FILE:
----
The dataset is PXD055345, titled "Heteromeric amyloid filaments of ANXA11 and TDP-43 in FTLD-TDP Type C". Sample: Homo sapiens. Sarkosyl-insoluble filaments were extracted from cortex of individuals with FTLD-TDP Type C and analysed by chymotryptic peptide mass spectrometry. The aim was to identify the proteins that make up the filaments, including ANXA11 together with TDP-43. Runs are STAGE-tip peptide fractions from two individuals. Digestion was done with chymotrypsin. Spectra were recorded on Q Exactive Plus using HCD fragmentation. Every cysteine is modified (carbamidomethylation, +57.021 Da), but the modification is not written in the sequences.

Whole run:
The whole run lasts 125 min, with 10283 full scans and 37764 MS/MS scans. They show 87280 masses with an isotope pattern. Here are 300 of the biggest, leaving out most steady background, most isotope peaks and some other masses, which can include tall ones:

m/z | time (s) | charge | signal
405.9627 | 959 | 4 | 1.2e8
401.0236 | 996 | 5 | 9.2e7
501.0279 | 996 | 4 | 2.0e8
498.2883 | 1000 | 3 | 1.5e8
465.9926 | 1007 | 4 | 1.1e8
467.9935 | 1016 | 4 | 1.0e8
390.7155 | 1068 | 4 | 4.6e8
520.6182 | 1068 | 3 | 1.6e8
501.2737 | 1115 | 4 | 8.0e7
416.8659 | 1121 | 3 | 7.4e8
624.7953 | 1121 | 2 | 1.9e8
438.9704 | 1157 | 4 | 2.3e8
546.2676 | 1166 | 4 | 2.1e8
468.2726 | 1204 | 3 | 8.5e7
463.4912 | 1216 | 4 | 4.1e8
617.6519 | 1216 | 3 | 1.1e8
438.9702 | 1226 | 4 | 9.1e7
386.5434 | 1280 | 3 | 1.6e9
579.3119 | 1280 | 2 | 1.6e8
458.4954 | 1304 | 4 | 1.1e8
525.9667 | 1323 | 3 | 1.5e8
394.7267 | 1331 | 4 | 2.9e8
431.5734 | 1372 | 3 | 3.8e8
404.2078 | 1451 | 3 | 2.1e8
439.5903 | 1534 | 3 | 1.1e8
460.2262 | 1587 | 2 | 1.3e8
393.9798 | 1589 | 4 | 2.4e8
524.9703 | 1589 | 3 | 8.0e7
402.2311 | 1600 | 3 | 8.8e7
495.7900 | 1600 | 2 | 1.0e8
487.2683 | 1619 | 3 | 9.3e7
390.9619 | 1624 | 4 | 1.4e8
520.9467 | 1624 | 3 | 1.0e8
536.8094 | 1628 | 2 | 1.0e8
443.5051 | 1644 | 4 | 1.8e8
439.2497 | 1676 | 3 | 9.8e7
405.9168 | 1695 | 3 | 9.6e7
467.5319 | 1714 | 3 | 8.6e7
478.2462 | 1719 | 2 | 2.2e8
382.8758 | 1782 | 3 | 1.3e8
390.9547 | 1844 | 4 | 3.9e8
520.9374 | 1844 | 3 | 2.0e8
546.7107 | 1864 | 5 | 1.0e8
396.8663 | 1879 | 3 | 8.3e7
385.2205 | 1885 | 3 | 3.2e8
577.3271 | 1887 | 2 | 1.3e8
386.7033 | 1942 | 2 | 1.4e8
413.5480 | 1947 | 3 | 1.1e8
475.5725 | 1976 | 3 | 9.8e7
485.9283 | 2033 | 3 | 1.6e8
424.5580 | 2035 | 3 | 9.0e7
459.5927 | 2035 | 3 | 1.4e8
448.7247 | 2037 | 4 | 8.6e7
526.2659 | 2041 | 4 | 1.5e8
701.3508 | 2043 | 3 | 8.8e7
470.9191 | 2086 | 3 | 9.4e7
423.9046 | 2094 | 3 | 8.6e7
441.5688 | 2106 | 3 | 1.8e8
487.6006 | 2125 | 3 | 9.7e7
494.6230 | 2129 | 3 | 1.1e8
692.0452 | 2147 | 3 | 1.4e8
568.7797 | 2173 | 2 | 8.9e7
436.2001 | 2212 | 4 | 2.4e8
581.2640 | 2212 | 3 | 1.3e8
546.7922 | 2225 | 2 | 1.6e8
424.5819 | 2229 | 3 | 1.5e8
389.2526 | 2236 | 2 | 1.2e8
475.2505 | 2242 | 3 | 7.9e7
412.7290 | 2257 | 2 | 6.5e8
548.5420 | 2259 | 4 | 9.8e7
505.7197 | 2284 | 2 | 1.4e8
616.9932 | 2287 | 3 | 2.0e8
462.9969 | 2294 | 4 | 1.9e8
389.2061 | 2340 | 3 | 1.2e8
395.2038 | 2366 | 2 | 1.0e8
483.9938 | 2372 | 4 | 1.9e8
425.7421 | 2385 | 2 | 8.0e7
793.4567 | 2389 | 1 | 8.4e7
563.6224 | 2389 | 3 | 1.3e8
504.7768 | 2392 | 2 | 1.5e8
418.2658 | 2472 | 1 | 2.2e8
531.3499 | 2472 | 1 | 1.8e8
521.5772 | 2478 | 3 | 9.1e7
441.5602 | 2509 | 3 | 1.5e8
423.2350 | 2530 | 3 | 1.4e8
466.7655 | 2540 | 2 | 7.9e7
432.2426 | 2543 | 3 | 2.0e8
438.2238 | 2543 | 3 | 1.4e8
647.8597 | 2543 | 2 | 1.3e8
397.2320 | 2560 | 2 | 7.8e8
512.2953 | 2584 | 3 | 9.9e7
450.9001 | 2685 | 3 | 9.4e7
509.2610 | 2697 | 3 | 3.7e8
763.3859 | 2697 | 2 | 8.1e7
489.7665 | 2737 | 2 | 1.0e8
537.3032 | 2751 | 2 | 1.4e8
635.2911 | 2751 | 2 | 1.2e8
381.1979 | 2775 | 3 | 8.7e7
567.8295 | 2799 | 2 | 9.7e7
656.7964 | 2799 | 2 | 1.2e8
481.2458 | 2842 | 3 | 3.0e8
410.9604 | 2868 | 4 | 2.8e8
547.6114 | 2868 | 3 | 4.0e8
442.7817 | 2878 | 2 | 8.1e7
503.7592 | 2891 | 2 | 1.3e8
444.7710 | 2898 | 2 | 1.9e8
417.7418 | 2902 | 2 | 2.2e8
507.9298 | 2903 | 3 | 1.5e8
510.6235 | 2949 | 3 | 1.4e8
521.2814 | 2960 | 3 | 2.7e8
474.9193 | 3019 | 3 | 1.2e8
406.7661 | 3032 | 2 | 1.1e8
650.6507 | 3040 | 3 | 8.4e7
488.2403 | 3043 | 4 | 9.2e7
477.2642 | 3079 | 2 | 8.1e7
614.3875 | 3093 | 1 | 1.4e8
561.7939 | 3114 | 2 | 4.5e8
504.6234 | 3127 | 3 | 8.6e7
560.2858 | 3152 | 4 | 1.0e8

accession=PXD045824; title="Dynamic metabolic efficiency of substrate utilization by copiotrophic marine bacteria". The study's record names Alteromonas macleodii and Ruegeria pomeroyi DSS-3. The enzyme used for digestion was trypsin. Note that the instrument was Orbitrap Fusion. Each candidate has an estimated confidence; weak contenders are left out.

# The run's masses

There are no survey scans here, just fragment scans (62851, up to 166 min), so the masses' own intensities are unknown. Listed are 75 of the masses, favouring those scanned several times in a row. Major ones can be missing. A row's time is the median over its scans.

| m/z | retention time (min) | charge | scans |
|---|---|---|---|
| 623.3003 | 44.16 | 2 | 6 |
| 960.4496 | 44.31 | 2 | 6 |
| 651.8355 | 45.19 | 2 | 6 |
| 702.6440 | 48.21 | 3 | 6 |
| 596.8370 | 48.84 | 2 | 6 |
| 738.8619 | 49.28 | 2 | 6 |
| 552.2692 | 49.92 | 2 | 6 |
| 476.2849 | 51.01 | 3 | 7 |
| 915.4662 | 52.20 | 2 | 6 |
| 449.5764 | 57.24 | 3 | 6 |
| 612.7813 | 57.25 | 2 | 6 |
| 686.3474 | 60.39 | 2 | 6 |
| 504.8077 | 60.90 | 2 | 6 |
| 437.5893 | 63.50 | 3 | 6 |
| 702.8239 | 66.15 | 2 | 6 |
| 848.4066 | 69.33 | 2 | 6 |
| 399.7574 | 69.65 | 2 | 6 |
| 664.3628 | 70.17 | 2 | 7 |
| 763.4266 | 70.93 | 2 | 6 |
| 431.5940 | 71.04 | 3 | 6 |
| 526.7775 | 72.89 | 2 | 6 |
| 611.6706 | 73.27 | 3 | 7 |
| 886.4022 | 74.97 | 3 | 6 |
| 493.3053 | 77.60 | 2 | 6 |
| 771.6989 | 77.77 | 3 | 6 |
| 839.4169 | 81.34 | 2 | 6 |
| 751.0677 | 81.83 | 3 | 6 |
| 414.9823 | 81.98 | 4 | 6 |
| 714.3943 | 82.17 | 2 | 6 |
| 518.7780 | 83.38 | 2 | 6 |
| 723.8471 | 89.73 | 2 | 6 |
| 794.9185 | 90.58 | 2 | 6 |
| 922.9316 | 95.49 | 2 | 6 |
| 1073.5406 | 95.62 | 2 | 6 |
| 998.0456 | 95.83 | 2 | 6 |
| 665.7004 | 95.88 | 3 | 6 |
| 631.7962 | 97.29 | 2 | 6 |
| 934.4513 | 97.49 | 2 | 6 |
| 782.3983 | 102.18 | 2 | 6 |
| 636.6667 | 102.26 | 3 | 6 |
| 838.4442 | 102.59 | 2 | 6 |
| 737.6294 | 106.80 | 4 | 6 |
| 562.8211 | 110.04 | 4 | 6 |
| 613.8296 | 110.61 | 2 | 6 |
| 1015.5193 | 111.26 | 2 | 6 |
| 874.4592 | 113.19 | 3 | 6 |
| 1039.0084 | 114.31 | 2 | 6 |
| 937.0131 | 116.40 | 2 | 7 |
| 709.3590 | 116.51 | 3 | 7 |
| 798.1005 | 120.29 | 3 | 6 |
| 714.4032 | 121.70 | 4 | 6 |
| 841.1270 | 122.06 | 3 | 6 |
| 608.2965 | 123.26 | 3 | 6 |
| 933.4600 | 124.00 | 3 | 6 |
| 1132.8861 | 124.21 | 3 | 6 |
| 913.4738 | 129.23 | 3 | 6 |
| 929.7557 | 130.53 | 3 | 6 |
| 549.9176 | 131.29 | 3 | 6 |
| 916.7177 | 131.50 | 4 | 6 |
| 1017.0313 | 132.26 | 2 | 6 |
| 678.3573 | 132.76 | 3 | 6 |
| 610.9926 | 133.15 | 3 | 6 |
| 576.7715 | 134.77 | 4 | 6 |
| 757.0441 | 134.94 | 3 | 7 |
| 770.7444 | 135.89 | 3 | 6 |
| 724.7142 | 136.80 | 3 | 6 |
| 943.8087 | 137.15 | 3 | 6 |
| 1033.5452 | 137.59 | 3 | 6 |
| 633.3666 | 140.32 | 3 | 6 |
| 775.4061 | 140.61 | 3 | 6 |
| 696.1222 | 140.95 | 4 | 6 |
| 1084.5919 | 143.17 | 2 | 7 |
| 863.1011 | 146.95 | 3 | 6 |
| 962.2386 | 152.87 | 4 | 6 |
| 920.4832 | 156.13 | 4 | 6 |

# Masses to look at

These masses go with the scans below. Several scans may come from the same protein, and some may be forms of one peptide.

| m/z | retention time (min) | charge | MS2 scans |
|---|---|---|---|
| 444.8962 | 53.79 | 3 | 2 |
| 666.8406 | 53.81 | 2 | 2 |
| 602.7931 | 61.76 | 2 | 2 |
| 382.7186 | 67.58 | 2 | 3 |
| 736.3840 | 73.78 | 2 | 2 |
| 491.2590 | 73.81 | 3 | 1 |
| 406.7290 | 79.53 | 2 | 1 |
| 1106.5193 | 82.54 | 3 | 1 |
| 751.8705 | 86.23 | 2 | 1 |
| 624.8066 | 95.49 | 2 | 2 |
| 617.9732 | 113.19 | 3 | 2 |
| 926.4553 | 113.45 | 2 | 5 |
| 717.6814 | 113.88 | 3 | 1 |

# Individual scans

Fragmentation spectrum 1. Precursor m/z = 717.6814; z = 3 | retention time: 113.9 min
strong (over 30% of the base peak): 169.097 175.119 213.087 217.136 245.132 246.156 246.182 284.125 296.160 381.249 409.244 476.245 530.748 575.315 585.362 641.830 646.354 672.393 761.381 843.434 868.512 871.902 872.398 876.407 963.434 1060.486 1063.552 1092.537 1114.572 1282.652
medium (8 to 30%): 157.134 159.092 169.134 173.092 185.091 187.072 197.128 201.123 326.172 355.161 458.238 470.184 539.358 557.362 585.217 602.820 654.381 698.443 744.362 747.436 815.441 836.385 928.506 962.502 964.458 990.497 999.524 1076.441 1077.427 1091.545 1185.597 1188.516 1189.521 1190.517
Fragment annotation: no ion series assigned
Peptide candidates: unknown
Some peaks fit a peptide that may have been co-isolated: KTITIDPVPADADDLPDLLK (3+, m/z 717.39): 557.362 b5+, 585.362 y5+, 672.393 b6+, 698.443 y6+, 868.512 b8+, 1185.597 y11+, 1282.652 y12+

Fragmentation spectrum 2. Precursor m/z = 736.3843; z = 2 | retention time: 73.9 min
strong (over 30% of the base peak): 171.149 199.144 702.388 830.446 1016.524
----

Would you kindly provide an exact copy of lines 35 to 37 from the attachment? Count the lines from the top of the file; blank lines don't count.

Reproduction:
487.2683 | 1619 | 3 | 9.3e7
390.9619 | 1624 | 4 | 1.4e8
520.9467 | 1624 | 3 | 1.0e8